• New ideas for adding heat: half of a habanero pepper, one ghost pepper, or maybe even dried ancho chilis for a smokier taste—and then fish them out at the end, before serving.
  • Goya now has Low Sodium varieties of a lot of their beans. Use these when possible!
  • Serve with Ryvita Crispbreads. (Lots of flavors that are low carb-cal-sugar-fat-salt and a very high in whole grains—about 95% depending on the variety. I like dark rye!)
  • Serve with this new, “Low Calorie Easy Cornbread" recipe I found from Cooking Done Light’s blog. (Note: I used 1/2 cup regular whole wheat flour, 1 cup sweetened almond milk, and 1/4 cup of mom’s home-made applesauce, which is sweetened with a little cinnamon and sugar. I baked it in a 9-inch deep dish pie pan for 25 minutes total and cut it into 8 wedges. That, combined with my almond milk for skim swap made it less than 80 calories per slice! Top with a dab of Land O’Lakes Light Butter with Canola Oil for a touch more sweet and definitely serve warm. Chili and Cornbread? #nomnomnom).
You know how people are always in search of the perfect chili recipe? Well, from a vegetarian view, this variation promises lend-me-another-ladle taste, colorful veggie variety and a lovely medely of textures, from the softness of the beans, to the crunch of the quinoa! If you try it, please comment and let me know how you made it and how it came! :)
Spicy Three-Bean Vegetarian Chili

The best, most satisfying lunch ever—Jamaican style #nofilter. A big thank you to my amazing co-worker Taisha. Can I please come to your house every night for dinner?! :)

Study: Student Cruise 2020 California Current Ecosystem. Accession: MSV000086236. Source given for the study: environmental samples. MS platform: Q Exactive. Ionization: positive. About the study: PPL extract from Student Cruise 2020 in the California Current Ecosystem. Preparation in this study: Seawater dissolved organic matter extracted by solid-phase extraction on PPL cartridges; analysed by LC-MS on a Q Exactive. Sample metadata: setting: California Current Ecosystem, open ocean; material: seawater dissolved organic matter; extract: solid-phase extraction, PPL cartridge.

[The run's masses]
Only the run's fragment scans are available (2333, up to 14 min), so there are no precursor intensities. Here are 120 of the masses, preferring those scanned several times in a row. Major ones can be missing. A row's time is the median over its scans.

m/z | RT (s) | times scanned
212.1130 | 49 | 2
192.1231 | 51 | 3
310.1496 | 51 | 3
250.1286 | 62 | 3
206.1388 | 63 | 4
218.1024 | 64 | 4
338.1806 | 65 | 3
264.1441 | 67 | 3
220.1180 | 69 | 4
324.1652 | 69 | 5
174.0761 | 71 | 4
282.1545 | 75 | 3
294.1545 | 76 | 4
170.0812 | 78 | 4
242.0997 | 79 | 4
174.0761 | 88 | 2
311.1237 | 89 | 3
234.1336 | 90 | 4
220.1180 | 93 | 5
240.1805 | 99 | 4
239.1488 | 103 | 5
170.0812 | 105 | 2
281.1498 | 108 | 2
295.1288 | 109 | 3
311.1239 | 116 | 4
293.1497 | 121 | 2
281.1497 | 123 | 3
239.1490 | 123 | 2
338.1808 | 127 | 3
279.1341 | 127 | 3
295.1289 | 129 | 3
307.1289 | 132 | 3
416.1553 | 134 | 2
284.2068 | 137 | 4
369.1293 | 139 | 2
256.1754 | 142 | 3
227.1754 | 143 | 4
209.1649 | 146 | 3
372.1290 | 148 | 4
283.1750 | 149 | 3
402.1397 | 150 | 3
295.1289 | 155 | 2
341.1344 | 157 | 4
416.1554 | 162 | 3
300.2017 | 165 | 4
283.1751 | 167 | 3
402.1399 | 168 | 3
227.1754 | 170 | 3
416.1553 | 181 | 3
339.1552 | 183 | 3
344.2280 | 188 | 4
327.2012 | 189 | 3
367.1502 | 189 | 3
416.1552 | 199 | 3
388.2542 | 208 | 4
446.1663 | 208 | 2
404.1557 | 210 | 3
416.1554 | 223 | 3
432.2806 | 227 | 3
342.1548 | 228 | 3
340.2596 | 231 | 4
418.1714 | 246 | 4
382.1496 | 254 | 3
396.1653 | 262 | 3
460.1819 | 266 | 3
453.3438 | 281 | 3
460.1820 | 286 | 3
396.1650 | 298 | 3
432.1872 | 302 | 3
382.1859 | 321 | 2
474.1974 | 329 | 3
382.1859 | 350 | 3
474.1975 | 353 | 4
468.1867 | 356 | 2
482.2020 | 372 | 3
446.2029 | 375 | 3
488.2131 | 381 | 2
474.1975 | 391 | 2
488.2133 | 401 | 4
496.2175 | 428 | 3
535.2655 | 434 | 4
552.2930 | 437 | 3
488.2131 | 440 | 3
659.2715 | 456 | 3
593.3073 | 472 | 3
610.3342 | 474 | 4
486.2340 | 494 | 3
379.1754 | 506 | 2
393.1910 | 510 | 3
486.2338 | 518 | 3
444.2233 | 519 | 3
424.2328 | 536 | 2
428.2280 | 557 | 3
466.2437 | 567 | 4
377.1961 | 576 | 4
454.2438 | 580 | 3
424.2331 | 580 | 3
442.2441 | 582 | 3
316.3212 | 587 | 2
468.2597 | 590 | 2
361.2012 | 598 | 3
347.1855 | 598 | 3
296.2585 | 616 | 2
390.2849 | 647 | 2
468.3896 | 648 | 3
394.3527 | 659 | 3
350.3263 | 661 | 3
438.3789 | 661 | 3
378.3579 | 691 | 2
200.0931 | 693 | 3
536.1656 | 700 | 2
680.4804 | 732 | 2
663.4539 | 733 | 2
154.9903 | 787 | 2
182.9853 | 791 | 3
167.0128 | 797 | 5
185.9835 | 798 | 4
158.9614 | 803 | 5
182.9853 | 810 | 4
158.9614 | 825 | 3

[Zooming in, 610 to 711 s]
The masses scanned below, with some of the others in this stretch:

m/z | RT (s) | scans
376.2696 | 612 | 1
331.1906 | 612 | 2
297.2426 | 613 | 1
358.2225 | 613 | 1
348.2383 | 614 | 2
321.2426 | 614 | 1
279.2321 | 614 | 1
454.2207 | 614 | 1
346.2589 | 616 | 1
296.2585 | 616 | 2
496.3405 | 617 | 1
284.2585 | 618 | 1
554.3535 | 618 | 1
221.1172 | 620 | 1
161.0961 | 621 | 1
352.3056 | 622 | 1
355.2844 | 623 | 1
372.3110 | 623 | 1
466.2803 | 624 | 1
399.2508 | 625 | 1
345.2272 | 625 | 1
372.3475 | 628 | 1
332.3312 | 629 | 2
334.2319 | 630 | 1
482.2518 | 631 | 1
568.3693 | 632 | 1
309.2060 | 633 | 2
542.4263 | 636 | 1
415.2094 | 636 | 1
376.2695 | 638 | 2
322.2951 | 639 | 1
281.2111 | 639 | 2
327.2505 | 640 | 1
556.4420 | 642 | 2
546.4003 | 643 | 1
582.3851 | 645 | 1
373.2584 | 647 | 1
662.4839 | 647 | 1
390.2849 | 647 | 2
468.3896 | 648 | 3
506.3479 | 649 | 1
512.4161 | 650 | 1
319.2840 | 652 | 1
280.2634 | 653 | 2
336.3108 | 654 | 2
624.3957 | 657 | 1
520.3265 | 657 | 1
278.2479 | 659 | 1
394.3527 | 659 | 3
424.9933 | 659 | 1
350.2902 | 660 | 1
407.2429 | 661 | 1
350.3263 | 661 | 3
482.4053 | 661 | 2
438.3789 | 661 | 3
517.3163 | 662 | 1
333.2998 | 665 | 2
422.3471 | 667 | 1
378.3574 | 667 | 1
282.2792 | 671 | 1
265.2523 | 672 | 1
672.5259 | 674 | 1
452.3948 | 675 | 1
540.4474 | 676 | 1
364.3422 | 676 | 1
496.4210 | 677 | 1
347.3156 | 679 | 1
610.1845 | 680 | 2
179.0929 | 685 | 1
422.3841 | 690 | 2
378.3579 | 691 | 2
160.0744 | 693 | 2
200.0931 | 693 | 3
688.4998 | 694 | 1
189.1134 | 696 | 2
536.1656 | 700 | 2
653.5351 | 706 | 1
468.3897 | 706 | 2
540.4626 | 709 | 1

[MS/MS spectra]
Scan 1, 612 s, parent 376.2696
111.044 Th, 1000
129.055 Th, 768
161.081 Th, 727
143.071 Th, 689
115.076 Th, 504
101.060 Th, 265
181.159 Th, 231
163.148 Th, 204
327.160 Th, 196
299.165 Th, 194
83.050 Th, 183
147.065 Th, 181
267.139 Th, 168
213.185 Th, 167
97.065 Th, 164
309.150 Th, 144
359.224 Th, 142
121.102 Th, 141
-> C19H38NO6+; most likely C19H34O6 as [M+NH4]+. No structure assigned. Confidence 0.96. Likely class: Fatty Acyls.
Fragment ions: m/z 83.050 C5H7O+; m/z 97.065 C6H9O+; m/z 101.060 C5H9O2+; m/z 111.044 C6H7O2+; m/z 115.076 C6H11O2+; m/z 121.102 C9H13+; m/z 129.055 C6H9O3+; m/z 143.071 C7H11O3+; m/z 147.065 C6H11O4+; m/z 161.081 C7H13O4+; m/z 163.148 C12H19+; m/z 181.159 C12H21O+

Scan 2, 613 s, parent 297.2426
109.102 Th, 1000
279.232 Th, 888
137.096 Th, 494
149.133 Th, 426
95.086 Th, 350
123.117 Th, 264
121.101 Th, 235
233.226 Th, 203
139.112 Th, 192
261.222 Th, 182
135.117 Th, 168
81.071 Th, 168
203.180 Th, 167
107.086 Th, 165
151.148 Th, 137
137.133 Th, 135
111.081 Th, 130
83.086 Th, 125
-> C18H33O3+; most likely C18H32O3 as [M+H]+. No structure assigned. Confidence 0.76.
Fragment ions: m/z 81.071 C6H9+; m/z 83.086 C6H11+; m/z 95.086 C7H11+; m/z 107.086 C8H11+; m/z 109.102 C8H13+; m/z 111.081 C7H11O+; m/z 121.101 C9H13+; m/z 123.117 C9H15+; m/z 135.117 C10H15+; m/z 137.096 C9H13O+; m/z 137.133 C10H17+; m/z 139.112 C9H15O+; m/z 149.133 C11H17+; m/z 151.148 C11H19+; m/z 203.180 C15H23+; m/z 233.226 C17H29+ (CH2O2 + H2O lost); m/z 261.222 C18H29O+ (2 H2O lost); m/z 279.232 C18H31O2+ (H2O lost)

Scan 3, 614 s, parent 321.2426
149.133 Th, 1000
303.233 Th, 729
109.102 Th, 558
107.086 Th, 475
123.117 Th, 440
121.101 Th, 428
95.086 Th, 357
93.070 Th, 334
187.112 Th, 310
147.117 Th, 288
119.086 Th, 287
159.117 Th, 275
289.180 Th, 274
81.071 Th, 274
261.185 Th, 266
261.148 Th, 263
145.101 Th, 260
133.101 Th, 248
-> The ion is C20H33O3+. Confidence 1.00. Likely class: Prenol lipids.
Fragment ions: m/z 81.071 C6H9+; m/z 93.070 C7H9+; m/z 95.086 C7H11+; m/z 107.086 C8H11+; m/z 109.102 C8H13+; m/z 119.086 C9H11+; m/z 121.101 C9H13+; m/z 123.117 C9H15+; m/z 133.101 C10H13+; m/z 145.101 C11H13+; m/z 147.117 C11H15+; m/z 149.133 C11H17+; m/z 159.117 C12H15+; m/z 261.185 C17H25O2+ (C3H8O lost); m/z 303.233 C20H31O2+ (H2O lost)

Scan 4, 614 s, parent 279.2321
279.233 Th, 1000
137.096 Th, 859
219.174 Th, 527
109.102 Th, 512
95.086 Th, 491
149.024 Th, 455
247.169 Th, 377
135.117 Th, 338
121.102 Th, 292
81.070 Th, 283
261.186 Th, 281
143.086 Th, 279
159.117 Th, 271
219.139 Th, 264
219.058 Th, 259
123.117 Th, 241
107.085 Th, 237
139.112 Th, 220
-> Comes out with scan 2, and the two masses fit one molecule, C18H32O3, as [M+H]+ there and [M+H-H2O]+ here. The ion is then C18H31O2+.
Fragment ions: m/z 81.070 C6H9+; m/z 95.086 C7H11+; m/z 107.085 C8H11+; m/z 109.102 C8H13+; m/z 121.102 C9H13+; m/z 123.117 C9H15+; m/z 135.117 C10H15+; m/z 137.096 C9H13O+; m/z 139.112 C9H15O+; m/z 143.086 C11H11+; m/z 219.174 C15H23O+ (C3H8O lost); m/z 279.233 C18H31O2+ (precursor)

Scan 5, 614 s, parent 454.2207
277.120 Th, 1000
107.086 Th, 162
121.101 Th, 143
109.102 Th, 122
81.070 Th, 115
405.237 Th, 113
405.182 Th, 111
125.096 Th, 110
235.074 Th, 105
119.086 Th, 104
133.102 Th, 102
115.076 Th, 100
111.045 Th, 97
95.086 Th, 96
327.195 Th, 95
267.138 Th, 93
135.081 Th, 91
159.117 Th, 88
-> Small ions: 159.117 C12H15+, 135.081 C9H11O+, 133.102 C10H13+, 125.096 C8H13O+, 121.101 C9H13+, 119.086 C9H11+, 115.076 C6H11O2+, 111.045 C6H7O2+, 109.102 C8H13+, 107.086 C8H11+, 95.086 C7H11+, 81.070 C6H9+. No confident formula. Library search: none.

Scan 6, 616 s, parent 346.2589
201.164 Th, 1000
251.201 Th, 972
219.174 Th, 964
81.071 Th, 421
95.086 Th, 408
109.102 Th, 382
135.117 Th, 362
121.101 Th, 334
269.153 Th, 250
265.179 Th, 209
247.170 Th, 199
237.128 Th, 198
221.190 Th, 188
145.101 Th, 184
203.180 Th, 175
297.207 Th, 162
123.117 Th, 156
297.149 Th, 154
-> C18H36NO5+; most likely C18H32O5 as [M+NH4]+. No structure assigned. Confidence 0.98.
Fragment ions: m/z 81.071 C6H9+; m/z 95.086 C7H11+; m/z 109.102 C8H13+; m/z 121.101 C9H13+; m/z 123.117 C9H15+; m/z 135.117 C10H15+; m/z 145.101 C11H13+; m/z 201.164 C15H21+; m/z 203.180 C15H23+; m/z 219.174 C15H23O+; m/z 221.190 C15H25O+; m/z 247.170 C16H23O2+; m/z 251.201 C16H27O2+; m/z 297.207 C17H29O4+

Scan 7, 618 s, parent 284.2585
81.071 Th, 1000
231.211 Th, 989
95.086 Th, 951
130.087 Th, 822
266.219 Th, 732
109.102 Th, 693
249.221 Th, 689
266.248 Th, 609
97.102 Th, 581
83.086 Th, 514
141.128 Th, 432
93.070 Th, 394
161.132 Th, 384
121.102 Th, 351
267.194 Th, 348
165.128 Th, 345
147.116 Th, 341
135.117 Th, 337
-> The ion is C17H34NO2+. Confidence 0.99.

• Me: "Dad, you just don't have a complex enough palette to really appreciate the way I season my cooking. And how could you say you're a 'purist' when it comes to flavor, when you mask naturally good flavor with condiments? Your idea of tunafish is mayonnaise with a little bit of tuna. Or gravy smothered on turkey, ketchup on eggs..."
  • Dad: "Ok, you're right. I like more 'mucky.' But turkey is dry, and I like a lot of ketchup. I can see it on my gravestone now, 'Complex man, with a non-complex palette...'"
  • Me: "Never found 'umami'..."
  • Dad: "Only"
  • Me: (Laughing) "That was great."

Yogurt Marinated Tandoori Chicken Thighs were on tonight’s menu. Another Cuisine magazine inspired recipe. Don’t be shy; top these babies with some red pepper flakes too. Who doesn’t love dark meat with a little heat? I, for one, say it can’t be beat! (Taken with Instagram)